What message or key takeaway would you like to convey to the aviation community as they prepare for the 153rd IATA Slot Conference in Dubai?
I was very pleased to review the strong positive feedback on our event in Dublin, and I would like to assure our delegates that despite the change in our team the mission remains the same – build upon and continue those things which support your work, improve or eliminate those which don’t, and ultimately deliver a Slot Conference which meets your needs and continues to support the industry.
Air Service Fun
Your most memorable flight?
It wasn’t particularly memorable at the time, but on 8 November 2013 I boarded a flight in Geneva and headed to Fort Worth to cover a “Slot Conference” for a former colleague who had moved out of our legal team to work on environment matters for IATA. I had no idea at the time that this would one day lead me to my own career change (or, honestly, what a “slot” even really was) but looking back I’m very happy that I took that flight!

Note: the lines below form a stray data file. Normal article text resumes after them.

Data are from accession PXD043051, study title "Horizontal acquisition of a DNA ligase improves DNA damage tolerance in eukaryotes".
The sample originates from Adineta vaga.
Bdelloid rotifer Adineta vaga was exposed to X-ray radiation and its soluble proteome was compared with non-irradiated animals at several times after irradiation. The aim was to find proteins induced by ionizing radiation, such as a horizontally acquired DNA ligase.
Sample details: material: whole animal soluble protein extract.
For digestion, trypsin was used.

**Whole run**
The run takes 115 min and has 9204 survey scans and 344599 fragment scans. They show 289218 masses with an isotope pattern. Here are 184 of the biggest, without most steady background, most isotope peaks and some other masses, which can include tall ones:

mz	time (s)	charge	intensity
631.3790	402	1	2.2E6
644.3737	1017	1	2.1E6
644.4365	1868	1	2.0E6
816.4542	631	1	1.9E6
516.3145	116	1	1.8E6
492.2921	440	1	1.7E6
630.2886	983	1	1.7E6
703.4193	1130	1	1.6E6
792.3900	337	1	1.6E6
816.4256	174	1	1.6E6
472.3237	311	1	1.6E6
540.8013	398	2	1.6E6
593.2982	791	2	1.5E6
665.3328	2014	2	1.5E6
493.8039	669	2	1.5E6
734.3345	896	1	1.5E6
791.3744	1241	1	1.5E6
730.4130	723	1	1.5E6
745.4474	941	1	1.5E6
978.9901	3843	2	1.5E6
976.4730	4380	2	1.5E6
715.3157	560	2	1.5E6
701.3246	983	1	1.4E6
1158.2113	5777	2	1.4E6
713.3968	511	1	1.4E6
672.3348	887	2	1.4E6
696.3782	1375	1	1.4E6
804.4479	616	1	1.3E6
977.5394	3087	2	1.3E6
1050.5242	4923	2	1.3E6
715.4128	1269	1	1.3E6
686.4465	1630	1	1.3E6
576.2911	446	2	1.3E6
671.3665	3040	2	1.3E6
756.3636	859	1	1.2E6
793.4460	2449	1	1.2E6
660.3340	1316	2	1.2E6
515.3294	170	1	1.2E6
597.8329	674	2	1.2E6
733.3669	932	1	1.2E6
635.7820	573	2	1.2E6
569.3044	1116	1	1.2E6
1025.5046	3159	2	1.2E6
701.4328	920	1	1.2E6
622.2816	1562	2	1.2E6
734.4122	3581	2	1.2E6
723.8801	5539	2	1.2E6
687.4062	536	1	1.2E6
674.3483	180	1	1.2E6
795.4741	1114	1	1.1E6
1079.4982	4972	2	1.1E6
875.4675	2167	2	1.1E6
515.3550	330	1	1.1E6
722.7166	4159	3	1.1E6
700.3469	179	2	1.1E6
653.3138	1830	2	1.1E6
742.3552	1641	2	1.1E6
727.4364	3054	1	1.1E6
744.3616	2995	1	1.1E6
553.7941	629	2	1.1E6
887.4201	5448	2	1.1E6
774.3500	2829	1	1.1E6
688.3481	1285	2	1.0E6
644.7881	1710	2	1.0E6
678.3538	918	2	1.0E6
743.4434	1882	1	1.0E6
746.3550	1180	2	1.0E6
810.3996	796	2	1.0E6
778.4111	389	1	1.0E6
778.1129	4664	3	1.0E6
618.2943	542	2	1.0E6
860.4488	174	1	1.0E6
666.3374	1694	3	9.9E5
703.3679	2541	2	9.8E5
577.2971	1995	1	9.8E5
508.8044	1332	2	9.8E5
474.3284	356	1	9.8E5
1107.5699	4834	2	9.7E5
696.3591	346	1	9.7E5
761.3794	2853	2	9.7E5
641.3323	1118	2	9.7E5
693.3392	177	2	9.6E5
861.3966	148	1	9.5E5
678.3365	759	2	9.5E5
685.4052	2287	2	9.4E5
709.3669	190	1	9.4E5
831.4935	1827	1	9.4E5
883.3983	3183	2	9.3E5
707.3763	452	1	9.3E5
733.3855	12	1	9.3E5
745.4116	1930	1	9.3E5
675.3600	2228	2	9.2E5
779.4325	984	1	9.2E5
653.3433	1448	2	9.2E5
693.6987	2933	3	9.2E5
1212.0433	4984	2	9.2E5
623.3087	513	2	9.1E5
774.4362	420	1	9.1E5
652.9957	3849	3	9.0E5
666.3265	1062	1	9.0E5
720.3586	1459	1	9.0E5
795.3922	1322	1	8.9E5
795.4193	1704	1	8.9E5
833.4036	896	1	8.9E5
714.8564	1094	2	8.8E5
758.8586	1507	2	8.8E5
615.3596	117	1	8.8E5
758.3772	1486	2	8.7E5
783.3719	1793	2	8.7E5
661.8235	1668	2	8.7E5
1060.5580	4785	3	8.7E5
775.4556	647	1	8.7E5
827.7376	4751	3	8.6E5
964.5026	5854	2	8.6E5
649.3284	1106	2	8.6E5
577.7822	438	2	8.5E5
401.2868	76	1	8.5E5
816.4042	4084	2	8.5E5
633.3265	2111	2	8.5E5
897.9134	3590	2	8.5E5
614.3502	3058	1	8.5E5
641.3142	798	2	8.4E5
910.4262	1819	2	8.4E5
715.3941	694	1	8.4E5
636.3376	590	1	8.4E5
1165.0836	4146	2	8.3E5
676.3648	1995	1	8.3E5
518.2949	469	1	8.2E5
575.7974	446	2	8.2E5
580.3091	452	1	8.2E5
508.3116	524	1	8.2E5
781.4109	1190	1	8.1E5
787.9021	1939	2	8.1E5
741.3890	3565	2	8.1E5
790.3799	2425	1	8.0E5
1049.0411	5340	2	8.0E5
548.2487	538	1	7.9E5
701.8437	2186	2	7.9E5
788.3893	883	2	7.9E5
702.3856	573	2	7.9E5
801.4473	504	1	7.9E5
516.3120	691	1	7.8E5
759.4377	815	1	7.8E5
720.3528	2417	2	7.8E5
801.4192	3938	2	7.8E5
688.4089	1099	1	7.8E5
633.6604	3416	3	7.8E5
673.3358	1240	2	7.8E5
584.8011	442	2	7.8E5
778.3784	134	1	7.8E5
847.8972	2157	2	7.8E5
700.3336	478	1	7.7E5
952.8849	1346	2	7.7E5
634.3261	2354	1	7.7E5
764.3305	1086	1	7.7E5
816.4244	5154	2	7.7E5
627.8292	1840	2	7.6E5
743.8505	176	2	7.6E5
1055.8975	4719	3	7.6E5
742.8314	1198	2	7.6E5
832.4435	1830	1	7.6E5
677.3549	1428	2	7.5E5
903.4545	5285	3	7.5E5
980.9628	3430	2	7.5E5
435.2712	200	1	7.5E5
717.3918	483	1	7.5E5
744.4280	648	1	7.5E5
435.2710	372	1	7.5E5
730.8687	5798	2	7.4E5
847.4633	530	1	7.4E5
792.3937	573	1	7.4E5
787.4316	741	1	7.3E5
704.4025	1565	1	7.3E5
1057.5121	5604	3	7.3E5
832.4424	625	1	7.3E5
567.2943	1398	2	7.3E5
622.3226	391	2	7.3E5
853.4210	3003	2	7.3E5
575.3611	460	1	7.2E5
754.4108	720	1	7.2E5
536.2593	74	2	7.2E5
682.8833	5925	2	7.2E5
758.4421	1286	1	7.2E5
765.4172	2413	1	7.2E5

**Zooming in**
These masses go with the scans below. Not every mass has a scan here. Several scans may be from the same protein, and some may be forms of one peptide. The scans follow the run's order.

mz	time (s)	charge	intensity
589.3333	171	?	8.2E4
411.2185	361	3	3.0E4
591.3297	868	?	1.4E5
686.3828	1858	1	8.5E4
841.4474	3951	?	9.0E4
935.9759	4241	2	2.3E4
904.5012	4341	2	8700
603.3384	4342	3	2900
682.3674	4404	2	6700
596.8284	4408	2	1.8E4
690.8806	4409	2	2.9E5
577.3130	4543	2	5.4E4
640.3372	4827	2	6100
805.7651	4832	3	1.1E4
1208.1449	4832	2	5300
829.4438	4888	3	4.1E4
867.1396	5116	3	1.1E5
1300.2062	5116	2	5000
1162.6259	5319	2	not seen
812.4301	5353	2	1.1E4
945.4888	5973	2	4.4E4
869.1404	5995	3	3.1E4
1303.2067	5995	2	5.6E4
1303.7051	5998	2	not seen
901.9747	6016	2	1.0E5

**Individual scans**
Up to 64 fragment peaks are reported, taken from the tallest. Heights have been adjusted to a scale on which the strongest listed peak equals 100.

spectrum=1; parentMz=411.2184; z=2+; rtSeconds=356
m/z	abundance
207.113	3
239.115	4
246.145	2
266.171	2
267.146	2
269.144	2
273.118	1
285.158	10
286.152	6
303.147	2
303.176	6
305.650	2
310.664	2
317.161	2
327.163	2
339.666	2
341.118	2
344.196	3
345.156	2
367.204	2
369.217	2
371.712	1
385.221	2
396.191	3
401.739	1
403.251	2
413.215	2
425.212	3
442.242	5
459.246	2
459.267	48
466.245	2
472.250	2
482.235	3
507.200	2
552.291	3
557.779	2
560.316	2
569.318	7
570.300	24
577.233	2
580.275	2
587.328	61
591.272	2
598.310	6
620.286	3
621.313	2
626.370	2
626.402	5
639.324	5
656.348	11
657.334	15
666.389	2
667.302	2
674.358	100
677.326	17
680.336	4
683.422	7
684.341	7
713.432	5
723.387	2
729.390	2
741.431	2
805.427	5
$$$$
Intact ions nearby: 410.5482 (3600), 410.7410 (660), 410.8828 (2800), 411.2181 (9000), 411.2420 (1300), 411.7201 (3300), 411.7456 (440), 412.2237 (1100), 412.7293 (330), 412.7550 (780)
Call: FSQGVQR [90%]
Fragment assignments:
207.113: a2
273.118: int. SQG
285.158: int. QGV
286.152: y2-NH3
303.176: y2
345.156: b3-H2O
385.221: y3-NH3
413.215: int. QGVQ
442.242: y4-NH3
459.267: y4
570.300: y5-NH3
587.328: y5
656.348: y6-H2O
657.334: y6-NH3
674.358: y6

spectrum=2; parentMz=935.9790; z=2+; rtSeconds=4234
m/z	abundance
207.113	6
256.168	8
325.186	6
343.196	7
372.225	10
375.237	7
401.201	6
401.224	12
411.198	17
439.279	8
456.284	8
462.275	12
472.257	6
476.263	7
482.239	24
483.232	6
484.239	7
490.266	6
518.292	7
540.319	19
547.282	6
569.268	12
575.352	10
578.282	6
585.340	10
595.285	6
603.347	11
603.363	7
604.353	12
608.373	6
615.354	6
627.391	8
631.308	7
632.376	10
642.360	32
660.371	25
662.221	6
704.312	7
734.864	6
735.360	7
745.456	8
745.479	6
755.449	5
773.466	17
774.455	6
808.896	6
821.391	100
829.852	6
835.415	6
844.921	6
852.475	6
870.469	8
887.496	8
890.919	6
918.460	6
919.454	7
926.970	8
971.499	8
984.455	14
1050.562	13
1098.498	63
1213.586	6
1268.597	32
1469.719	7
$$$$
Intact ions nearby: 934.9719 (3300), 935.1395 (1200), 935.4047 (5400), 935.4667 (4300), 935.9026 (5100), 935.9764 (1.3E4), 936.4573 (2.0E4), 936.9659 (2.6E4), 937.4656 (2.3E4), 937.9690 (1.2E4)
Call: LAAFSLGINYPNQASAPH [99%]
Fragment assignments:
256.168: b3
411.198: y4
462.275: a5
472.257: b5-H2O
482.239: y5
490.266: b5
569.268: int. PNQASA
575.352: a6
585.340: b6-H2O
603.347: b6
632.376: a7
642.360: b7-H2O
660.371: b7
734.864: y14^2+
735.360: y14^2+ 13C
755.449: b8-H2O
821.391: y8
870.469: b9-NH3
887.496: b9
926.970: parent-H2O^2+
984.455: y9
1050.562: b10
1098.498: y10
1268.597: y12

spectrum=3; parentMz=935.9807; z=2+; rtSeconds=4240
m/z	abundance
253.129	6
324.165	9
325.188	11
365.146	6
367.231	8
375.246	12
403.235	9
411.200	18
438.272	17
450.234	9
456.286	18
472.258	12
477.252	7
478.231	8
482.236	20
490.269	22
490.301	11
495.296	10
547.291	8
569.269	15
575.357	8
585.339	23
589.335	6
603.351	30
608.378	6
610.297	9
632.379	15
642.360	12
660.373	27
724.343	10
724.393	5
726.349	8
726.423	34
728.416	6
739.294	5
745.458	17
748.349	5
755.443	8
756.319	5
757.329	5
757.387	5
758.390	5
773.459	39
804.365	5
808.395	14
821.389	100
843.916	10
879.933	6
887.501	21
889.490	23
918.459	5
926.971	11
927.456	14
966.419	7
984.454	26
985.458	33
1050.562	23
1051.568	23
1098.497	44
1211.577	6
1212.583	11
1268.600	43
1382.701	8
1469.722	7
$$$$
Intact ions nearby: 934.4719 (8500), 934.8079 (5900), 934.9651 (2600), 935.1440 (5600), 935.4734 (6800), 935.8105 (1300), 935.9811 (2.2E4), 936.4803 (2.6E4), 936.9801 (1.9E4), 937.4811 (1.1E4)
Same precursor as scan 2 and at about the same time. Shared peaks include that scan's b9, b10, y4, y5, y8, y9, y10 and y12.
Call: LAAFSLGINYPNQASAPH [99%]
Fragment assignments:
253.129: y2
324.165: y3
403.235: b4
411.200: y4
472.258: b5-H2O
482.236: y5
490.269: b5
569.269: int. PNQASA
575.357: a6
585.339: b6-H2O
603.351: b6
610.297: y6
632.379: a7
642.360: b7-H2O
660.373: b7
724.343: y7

Easiest three-letter IATA airport code to remember?
The easiest is certainly DFW, as that’s how we refer to my hometown. I used to work closely with the IATA coding team, and as a result my favorite may now be YYZ, as to my knowledge it’s the only one that resulted in a rock song – one that I had enjoyed for years before the coding team told me the story of its origin.
Favourite aircraft you have flown on?
I couldn’t even tell you what it was, but the plane which took me from Dallas to my new job at IATA Geneva in April 2013 – which was also my first experience flying in business class – will always have a place in my heart.